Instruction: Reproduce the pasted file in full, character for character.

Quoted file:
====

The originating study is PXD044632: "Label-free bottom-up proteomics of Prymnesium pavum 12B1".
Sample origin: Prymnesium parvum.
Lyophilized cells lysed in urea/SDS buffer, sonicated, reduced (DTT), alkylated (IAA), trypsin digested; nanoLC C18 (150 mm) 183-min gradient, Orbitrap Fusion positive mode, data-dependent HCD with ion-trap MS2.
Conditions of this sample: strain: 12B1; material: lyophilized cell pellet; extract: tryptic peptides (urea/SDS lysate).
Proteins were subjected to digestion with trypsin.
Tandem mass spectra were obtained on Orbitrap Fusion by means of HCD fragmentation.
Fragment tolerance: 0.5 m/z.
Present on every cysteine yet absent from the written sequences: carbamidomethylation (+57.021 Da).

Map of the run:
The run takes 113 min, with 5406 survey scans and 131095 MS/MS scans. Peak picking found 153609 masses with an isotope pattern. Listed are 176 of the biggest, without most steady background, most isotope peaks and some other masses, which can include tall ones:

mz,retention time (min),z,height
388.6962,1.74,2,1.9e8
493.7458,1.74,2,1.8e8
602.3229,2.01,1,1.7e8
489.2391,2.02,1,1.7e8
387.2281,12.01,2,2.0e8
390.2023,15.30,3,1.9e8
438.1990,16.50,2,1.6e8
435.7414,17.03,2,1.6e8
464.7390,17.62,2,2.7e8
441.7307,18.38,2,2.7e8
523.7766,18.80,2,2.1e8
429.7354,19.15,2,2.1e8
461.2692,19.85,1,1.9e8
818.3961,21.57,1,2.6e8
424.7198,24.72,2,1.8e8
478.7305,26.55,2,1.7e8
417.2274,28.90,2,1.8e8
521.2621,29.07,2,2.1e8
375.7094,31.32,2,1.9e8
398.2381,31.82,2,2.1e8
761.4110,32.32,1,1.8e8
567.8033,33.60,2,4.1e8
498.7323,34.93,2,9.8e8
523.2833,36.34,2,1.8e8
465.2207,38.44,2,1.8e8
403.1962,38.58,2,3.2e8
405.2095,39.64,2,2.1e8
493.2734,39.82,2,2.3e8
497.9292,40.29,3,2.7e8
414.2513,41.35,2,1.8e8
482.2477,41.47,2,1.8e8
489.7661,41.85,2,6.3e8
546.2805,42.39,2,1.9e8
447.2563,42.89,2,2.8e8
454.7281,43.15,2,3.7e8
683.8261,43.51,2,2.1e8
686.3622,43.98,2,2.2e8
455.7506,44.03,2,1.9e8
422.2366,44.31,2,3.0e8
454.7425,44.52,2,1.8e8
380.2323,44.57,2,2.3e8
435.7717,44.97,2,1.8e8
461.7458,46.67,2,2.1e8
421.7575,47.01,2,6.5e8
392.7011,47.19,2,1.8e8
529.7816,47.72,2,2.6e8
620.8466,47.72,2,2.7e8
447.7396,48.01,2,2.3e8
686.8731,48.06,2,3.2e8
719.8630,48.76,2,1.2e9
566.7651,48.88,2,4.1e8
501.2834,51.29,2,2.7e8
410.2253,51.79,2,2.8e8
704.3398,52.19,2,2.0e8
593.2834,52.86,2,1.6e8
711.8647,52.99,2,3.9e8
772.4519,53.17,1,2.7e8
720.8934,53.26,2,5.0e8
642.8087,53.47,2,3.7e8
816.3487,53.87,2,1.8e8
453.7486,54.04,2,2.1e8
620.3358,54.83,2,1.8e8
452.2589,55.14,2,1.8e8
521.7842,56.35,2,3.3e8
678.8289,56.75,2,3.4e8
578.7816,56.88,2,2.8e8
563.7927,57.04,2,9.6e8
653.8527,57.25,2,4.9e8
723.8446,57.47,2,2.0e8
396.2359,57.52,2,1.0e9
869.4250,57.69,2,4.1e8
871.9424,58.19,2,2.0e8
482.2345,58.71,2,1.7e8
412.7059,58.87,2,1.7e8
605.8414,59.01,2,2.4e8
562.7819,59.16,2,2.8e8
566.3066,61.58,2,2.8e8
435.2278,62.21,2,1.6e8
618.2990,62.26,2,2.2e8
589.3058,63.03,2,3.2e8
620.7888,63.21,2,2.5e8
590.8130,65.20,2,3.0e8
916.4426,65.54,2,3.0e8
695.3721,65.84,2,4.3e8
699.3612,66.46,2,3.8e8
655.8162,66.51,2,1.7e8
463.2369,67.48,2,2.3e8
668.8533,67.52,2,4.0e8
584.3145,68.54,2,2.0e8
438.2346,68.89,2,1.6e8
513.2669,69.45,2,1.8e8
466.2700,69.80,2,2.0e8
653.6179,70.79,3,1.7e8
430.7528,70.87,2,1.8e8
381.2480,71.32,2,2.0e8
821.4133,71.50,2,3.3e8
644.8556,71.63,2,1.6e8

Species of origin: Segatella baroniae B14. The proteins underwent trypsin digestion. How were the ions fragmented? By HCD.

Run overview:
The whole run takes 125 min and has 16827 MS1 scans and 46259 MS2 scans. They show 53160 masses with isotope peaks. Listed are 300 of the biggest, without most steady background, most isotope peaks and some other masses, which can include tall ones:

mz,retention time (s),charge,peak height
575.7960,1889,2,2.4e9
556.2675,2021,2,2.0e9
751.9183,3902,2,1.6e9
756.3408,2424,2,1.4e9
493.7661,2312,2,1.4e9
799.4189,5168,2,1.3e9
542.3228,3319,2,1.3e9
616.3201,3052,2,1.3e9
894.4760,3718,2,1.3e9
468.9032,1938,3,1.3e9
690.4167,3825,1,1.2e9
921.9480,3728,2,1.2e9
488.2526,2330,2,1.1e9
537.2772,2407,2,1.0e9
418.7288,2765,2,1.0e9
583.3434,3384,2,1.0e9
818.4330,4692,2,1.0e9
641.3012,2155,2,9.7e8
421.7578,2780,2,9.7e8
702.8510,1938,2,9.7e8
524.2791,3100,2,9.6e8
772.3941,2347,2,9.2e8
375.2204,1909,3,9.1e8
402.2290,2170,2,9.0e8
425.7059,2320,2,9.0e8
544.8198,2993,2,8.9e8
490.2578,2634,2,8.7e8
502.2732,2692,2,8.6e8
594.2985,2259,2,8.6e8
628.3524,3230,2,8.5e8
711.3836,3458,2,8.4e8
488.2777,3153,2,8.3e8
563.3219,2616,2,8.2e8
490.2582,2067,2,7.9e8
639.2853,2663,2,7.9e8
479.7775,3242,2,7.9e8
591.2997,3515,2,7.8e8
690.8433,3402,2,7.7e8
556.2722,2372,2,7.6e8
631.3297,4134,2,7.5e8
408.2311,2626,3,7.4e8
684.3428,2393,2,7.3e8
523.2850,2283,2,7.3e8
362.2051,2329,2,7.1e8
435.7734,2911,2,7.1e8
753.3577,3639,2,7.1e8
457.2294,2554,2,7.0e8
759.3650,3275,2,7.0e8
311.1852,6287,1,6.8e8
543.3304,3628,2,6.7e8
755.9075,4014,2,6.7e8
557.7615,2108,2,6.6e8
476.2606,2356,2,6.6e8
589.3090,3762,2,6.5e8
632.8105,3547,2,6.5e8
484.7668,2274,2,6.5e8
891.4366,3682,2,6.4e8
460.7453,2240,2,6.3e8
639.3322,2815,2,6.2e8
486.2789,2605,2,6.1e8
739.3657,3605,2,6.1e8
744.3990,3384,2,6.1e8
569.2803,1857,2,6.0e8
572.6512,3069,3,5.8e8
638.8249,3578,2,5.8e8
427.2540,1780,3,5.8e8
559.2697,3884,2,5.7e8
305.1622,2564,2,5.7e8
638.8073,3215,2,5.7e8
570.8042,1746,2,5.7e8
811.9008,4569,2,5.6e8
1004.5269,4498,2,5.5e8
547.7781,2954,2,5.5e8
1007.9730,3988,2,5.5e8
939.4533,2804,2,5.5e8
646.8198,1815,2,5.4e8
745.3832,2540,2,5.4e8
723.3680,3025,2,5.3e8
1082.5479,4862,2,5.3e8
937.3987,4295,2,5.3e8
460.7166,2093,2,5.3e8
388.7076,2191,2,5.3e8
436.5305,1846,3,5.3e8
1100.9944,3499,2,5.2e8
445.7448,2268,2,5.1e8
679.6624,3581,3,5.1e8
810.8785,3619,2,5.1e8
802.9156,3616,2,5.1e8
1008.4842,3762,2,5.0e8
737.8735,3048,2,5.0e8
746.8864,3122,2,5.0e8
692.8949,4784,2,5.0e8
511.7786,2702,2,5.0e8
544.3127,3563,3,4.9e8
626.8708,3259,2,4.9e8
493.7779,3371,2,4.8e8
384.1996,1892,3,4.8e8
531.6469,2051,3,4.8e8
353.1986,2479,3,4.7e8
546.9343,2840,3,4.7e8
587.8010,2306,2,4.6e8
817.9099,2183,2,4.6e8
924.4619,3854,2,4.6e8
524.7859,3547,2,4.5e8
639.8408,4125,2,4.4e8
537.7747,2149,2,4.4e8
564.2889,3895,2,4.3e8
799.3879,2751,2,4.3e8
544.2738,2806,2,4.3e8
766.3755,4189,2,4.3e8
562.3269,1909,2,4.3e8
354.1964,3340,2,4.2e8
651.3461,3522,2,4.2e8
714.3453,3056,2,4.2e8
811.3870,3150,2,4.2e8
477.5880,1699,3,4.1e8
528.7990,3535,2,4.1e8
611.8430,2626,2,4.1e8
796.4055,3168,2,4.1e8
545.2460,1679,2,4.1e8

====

The originating study is PXD044632: "Label-free bottom-up proteomics of Prymnesium pavum 12B1".
Sample origin: Prymnesium parvum.
Lyophilized cells lysed in urea/SDS buffer, sonicated, reduced (DTT), alkylated (IAA), trypsin digested; nanoLC C18 (150 mm) 183-min gradient, Orbitrap Fusion positive mode, data-dependent HCD with ion-trap MS2.
Conditions of this sample: strain: 12B1; material: lyophilized cell pellet; extract: tryptic peptides (urea/SDS lysate).
Proteins were subjected to digestion with trypsin.
Tandem mass spectra were obtained on Orbitrap Fusion by means of HCD fragmentation.
Fragment tolerance: 0.5 m/z.
Present on every cysteine yet absent from the written sequences: carbamidomethylation (+57.021 Da).

Map of the run:
The run takes 113 min, with 5406 survey scans and 131095 MS/MS scans. Peak picking found 153609 masses with an isotope pattern. Listed are 176 of the biggest, without most steady background, most isotope peaks and some other masses, which can include tall ones:

mz,retention time (min),z,height
388.6962,1.74,2,1.9e8
493.7458,1.74,2,1.8e8
602.3229,2.01,1,1.7e8
489.2391,2.02,1,1.7e8
387.2281,12.01,2,2.0e8
390.2023,15.30,3,1.9e8
438.1990,16.50,2,1.6e8
435.7414,17.03,2,1.6e8
464.7390,17.62,2,2.7e8
441.7307,18.38,2,2.7e8
523.7766,18.80,2,2.1e8
429.7354,19.15,2,2.1e8
461.2692,19.85,1,1.9e8
818.3961,21.57,1,2.6e8
424.7198,24.72,2,1.8e8
478.7305,26.55,2,1.7e8
417.2274,28.90,2,1.8e8
521.2621,29.07,2,2.1e8
375.7094,31.32,2,1.9e8
398.2381,31.82,2,2.1e8
761.4110,32.32,1,1.8e8
567.8033,33.60,2,4.1e8
498.7323,34.93,2,9.8e8
523.2833,36.34,2,1.8e8
465.2207,38.44,2,1.8e8
403.1962,38.58,2,3.2e8
405.2095,39.64,2,2.1e8
493.2734,39.82,2,2.3e8
497.9292,40.29,3,2.7e8
414.2513,41.35,2,1.8e8
482.2477,41.47,2,1.8e8
489.7661,41.85,2,6.3e8
546.2805,42.39,2,1.9e8
447.2563,42.89,2,2.8e8
454.7281,43.15,2,3.7e8
683.8261,43.51,2,2.1e8
686.3622,43.98,2,2.2e8
455.7506,44.03,2,1.9e8
422.2366,44.31,2,3.0e8
454.7425,44.52,2,1.8e8
380.2323,44.57,2,2.3e8
435.7717,44.97,2,1.8e8
461.7458,46.67,2,2.1e8
421.7575,47.01,2,6.5e8
392.7011,47.19,2,1.8e8
529.7816,47.72,2,2.6e8
620.8466,47.72,2,2.7e8
447.7396,48.01,2,2.3e8
686.8731,48.06,2,3.2e8
719.8630,48.76,2,1.2e9
566.7651,48.88,2,4.1e8
501.2834,51.29,2,2.7e8
410.2253,51.79,2,2.8e8
704.3398,52.19,2,2.0e8
593.2834,52.86,2,1.6e8
711.8647,52.99,2,3.9e8
772.4519,53.17,1,2.7e8
720.8934,53.26,2,5.0e8
642.8087,53.47,2,3.7e8
816.3487,53.87,2,1.8e8
453.7486,54.04,2,2.1e8
620.3358,54.83,2,1.8e8
452.2589,55.14,2,1.8e8
521.7842,56.35,2,3.3e8
678.8289,56.75,2,3.4e8
578.7816,56.88,2,2.8e8
563.7927,57.04,2,9.6e8
653.8527,57.25,2,4.9e8
723.8446,57.47,2,2.0e8
396.2359,57.52,2,1.0e9
869.4250,57.69,2,4.1e8
871.9424,58.19,2,2.0e8
482.2345,58.71,2,1.7e8
412.7059,58.87,2,1.7e8
605.8414,59.01,2,2.4e8
562.7819,59.16,2,2.8e8
566.3066,61.58,2,2.8e8
435.2278,62.21,2,1.6e8
618.2990,62.26,2,2.2e8
589.3058,63.03,2,3.2e8
620.7888,63.21,2,2.5e8
590.8130,65.20,2,3.0e8
916.4426,65.54,2,3.0e8
695.3721,65.84,2,4.3e8
699.3612,66.46,2,3.8e8
655.8162,66.51,2,1.7e8
463.2369,67.48,2,2.3e8
668.8533,67.52,2,4.0e8
584.3145,68.54,2,2.0e8
438.2346,68.89,2,1.6e8
513.2669,69.45,2,1.8e8
466.2700,69.80,2,2.0e8
653.6179,70.79,3,1.7e8
430.7528,70.87,2,1.8e8
381.2480,71.32,2,2.0e8
821.4133,71.50,2,3.3e8
644.8556,71.63,2,1.6e8

Species of origin: Segatella baroniae B14. The proteins underwent trypsin digestion. How were the ions fragmented? By HCD.

Run overview:
The whole run takes 125 min and has 16827 MS1 scans and 46259 MS2 scans. They show 53160 masses with isotope peaks. Listed are 300 of the biggest, without most steady background, most isotope peaks and some other masses, which can include tall ones:

mz,retention time (s),charge,peak height
575.7960,1889,2,2.4e9
556.2675,2021,2,2.0e9
751.9183,3902,2,1.6e9
756.3408,2424,2,1.4e9
493.7661,2312,2,1.4e9
799.4189,5168,2,1.3e9
542.3228,3319,2,1.3e9
616.3201,3052,2,1.3e9
894.4760,3718,2,1.3e9
468.9032,1938,3,1.3e9
690.4167,3825,1,1.2e9
921.9480,3728,2,1.2e9
488.2526,2330,2,1.1e9
537.2772,2407,2,1.0e9
418.7288,2765,2,1.0e9
583.3434,3384,2,1.0e9
818.4330,4692,2,1.0e9
641.3012,2155,2,9.7e8
421.7578,2780,2,9.7e8
702.8510,1938,2,9.7e8
524.2791,3100,2,9.6e8
772.3941,2347,2,9.2e8
375.2204,1909,3,9.1e8
402.2290,2170,2,9.0e8
425.7059,2320,2,9.0e8
544.8198,2993,2,8.9e8
490.2578,2634,2,8.7e8
502.2732,2692,2,8.6e8
594.2985,2259,2,8.6e8
628.3524,3230,2,8.5e8
711.3836,3458,2,8.4e8
488.2777,3153,2,8.3e8
563.3219,2616,2,8.2e8
490.2582,2067,2,7.9e8
639.2853,2663,2,7.9e8
479.7775,3242,2,7.9e8
591.2997,3515,2,7.8e8
690.8433,3402,2,7.7e8
556.2722,2372,2,7.6e8
631.3297,4134,2,7.5e8
408.2311,2626,3,7.4e8
684.3428,2393,2,7.3e8
523.2850,2283,2,7.3e8
362.2051,2329,2,7.1e8
435.7734,2911,2,7.1e8
753.3577,3639,2,7.1e8
457.2294,2554,2,7.0e8
759.3650,3275,2,7.0e8
311.1852,6287,1,6.8e8
543.3304,3628,2,6.7e8
755.9075,4014,2,6.7e8
557.7615,2108,2,6.6e8
476.2606,2356,2,6.6e8
589.3090,3762,2,6.5e8
632.8105,3547,2,6.5e8
484.7668,2274,2,6.5e8
891.4366,3682,2,6.4e8
460.7453,2240,2,6.3e8
639.3322,2815,2,6.2e8
486.2789,2605,2,6.1e8
739.3657,3605,2,6.1e8
744.3990,3384,2,6.1e8
569.2803,1857,2,6.0e8
572.6512,3069,3,5.8e8
638.8249,3578,2,5.8e8
427.2540,1780,3,5.8e8
559.2697,3884,2,5.7e8
305.1622,2564,2,5.7e8
638.8073,3215,2,5.7e8
570.8042,1746,2,5.7e8
811.9008,4569,2,5.6e8
1004.5269,4498,2,5.5e8
547.7781,2954,2,5.5e8
1007.9730,3988,2,5.5e8
939.4533,2804,2,5.5e8
646.8198,1815,2,5.4e8
745.3832,2540,2,5.4e8
723.3680,3025,2,5.3e8
1082.5479,4862,2,5.3e8
937.3987,4295,2,5.3e8
460.7166,2093,2,5.3e8
388.7076,2191,2,5.3e8
436.5305,1846,3,5.3e8
1100.9944,3499,2,5.2e8
445.7448,2268,2,5.1e8
679.6624,3581,3,5.1e8
810.8785,3619,2,5.1e8
802.9156,3616,2,5.1e8
1008.4842,3762,2,5.0e8
737.8735,3048,2,5.0e8
746.8864,3122,2,5.0e8
692.8949,4784,2,5.0e8
511.7786,2702,2,5.0e8
544.3127,3563,3,4.9e8
626.8708,3259,2,4.9e8
493.7779,3371,2,4.8e8
384.1996,1892,3,4.8e8
531.6469,2051,3,4.8e8
353.1986,2479,3,4.7e8
546.9343,2840,3,4.7e8
587.8010,2306,2,4.6e8
817.9099,2183,2,4.6e8
924.4619,3854,2,4.6e8
524.7859,3547,2,4.5e8
639.8408,4125,2,4.4e8
537.7747,2149,2,4.4e8
564.2889,3895,2,4.3e8
799.3879,2751,2,4.3e8
544.2738,2806,2,4.3e8
766.3755,4189,2,4.3e8
562.3269,1909,2,4.3e8
354.1964,3340,2,4.2e8
651.3461,3522,2,4.2e8
714.3453,3056,2,4.2e8
811.3870,3150,2,4.2e8
477.5880,1699,3,4.1e8
528.7990,3535,2,4.1e8
611.8430,2626,2,4.1e8
796.4055,3168,2,4.1e8
545.2460,1679,2,4.1e8